Before the advent of European colonizers, the lands of Alabama were inhabited by Choctaw and Creek Indians. In the middle of the 16th century, the Spaniards and the French came here.
The first European settlements began to appear on the territory of the modern state. As a result, part of the state became part of the Spanish colony, and part became the property of the French Kingdom. At the end of the 18th century, France gave its colony to Great Britain. And a few decades later, the British were forced to return it to the United States. In 1813, the United States included the lands of the Spanish colony. And in 1819, Alabama was awarded the title of state.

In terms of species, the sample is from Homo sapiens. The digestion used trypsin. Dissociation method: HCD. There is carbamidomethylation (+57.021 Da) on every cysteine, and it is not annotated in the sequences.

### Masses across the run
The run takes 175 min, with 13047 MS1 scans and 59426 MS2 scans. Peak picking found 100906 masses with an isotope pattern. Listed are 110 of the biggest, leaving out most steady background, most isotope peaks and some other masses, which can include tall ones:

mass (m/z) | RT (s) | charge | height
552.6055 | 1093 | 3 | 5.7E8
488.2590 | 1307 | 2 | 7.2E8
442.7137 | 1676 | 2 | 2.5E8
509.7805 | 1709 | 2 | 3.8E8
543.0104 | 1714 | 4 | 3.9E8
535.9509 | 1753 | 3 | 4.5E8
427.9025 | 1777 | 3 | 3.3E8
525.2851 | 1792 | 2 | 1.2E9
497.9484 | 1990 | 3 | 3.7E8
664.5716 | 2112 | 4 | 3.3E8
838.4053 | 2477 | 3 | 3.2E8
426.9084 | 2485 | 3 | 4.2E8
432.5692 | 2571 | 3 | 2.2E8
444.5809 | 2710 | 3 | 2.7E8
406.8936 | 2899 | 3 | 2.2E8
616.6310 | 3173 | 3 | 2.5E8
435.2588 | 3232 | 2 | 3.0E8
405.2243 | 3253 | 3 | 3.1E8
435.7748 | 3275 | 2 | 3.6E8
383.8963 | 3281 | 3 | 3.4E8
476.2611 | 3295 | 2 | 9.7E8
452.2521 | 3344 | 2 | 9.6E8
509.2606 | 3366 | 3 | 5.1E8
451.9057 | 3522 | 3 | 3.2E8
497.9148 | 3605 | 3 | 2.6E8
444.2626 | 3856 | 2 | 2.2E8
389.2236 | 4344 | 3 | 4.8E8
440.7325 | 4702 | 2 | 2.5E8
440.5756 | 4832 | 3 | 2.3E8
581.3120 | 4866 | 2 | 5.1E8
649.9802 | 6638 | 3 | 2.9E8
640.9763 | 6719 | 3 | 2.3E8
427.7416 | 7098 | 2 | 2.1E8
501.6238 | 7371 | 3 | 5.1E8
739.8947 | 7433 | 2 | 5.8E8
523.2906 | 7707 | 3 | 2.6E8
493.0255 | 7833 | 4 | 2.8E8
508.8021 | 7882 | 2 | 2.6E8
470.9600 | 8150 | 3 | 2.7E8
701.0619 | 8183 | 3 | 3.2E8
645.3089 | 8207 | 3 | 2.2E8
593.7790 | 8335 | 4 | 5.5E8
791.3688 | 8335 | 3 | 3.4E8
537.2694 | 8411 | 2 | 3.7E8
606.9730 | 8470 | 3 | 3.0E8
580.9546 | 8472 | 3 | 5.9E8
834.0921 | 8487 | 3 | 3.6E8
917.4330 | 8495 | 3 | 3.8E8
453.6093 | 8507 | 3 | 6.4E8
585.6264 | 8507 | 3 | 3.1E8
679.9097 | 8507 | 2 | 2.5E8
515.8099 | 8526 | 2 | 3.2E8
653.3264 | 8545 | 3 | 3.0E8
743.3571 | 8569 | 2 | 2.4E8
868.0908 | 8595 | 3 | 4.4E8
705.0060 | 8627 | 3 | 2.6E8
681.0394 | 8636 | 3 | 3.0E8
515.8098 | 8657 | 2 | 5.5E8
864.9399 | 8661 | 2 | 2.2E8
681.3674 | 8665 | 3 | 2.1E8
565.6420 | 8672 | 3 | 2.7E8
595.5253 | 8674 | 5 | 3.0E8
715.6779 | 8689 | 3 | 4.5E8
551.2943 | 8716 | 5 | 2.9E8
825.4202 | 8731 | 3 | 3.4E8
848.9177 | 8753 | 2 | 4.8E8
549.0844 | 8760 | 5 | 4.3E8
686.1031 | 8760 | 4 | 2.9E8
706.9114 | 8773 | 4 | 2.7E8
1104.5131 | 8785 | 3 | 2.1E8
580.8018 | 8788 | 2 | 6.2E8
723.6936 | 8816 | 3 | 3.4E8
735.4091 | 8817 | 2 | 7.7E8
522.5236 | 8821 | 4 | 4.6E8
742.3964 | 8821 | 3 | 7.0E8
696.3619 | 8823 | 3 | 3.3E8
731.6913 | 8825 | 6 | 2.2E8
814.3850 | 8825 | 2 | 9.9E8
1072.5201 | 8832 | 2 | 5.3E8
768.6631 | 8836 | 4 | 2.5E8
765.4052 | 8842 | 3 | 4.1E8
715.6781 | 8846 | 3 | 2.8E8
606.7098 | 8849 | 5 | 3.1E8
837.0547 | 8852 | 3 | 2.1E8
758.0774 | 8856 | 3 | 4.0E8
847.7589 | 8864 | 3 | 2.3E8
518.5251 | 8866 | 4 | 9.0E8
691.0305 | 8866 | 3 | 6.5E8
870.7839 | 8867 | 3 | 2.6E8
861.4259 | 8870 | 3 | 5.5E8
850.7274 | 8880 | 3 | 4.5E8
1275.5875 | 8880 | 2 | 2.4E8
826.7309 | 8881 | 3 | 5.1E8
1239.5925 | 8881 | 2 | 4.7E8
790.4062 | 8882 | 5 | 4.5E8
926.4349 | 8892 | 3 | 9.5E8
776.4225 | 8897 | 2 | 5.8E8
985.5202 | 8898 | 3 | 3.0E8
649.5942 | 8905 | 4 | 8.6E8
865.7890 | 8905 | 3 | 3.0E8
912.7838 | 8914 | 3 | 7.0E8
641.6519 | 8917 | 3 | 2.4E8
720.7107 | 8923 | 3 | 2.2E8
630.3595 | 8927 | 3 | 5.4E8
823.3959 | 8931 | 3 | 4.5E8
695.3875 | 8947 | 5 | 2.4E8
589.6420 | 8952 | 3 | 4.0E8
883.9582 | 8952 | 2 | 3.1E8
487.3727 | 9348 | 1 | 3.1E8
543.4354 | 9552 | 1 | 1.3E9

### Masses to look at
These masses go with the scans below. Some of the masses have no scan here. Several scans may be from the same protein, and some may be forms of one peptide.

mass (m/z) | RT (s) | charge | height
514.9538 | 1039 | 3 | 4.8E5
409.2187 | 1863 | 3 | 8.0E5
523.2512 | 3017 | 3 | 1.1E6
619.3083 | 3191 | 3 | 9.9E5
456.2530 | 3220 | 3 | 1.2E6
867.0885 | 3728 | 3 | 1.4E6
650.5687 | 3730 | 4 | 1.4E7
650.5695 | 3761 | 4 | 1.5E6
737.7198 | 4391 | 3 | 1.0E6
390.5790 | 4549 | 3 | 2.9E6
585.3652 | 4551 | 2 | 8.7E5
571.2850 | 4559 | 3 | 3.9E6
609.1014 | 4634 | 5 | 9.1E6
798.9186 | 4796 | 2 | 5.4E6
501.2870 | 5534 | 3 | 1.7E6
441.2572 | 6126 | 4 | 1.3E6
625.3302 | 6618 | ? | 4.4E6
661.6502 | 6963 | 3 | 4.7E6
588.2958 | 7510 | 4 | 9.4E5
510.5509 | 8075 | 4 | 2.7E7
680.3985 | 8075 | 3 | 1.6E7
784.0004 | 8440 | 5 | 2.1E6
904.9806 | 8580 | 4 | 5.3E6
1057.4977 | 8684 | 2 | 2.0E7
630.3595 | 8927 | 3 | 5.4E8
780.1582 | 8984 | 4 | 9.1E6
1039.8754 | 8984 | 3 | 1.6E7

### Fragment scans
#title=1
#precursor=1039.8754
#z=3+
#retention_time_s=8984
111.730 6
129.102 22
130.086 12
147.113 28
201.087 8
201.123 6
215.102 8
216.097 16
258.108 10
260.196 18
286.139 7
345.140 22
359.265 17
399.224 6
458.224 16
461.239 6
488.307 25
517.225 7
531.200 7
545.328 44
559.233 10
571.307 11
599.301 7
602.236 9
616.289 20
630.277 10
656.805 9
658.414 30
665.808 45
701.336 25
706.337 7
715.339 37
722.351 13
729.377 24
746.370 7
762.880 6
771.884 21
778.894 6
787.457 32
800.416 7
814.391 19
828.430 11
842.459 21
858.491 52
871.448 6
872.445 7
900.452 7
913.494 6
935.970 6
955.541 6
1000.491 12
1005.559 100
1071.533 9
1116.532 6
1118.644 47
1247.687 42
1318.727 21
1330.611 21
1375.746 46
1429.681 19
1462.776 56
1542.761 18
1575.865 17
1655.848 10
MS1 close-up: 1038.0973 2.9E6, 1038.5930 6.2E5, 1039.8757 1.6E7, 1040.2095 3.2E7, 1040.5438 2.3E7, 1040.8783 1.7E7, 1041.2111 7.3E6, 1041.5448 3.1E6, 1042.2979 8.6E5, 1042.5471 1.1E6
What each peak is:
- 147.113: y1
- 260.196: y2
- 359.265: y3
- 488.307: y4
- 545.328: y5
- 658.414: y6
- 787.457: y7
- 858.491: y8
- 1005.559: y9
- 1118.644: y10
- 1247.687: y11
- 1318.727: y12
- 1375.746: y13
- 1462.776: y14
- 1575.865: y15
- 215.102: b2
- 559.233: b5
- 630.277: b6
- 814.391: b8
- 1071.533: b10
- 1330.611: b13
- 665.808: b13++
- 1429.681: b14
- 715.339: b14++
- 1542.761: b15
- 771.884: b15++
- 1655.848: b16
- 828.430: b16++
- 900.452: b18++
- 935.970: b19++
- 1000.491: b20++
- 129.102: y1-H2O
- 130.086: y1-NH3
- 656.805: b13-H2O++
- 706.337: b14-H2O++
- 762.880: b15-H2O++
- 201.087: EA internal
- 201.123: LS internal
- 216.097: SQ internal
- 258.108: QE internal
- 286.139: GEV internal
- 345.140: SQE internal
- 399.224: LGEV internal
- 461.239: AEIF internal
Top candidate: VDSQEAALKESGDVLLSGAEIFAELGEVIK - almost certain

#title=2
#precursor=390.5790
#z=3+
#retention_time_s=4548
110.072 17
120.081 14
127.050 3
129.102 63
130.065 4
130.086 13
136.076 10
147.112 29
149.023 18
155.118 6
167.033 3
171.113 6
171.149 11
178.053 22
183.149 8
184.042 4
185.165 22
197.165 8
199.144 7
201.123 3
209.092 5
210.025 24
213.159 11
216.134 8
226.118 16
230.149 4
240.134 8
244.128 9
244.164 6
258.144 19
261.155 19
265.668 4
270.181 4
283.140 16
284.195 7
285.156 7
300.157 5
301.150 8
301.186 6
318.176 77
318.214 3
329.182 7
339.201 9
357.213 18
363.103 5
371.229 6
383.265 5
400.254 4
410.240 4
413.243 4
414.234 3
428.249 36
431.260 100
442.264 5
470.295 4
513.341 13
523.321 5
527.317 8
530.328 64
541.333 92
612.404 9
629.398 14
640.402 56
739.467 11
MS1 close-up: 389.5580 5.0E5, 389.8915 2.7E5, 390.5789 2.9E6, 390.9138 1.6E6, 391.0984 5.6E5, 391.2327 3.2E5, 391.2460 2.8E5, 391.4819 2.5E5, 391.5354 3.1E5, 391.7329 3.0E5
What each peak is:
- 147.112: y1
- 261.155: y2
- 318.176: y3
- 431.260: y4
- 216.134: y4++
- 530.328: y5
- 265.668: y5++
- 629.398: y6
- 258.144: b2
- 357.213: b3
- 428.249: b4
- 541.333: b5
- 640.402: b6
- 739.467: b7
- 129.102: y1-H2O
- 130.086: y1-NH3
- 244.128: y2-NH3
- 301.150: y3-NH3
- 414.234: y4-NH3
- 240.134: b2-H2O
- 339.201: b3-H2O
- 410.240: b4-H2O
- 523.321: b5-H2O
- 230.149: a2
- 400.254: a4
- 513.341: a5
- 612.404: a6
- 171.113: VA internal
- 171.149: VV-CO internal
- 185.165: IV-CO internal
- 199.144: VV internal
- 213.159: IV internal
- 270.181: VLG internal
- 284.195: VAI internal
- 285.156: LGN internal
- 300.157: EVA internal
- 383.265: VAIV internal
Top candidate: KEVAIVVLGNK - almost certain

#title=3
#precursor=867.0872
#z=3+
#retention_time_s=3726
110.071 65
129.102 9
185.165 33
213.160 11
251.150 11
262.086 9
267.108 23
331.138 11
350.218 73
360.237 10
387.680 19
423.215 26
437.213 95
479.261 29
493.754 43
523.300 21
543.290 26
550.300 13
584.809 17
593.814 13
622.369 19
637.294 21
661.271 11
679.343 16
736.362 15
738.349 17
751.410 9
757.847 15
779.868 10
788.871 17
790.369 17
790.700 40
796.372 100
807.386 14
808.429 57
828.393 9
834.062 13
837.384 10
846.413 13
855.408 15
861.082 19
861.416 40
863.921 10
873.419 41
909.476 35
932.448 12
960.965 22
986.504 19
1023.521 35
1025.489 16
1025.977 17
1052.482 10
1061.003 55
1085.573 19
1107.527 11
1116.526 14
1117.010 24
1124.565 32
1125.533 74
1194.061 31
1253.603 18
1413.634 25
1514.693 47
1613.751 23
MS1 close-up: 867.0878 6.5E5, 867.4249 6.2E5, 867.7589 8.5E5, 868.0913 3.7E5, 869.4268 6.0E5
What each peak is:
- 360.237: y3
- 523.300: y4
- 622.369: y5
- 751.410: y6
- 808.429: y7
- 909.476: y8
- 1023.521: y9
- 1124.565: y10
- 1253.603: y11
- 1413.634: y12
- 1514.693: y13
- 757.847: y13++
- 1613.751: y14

For a long time, bloody wars were waged between the European invaders and the indigenous inhabitants. The Indians suffered the final defeat in the battle of Horshu Bend. A huge stream of white emigrants rushed to Alabama. As a result, plantation slavery was developed. The flourishing of the economy and industry of the state began only at the end of the 20th century. Currently, Alabama is a large industrial, historical and cultural region with a fairly developed infrastructure.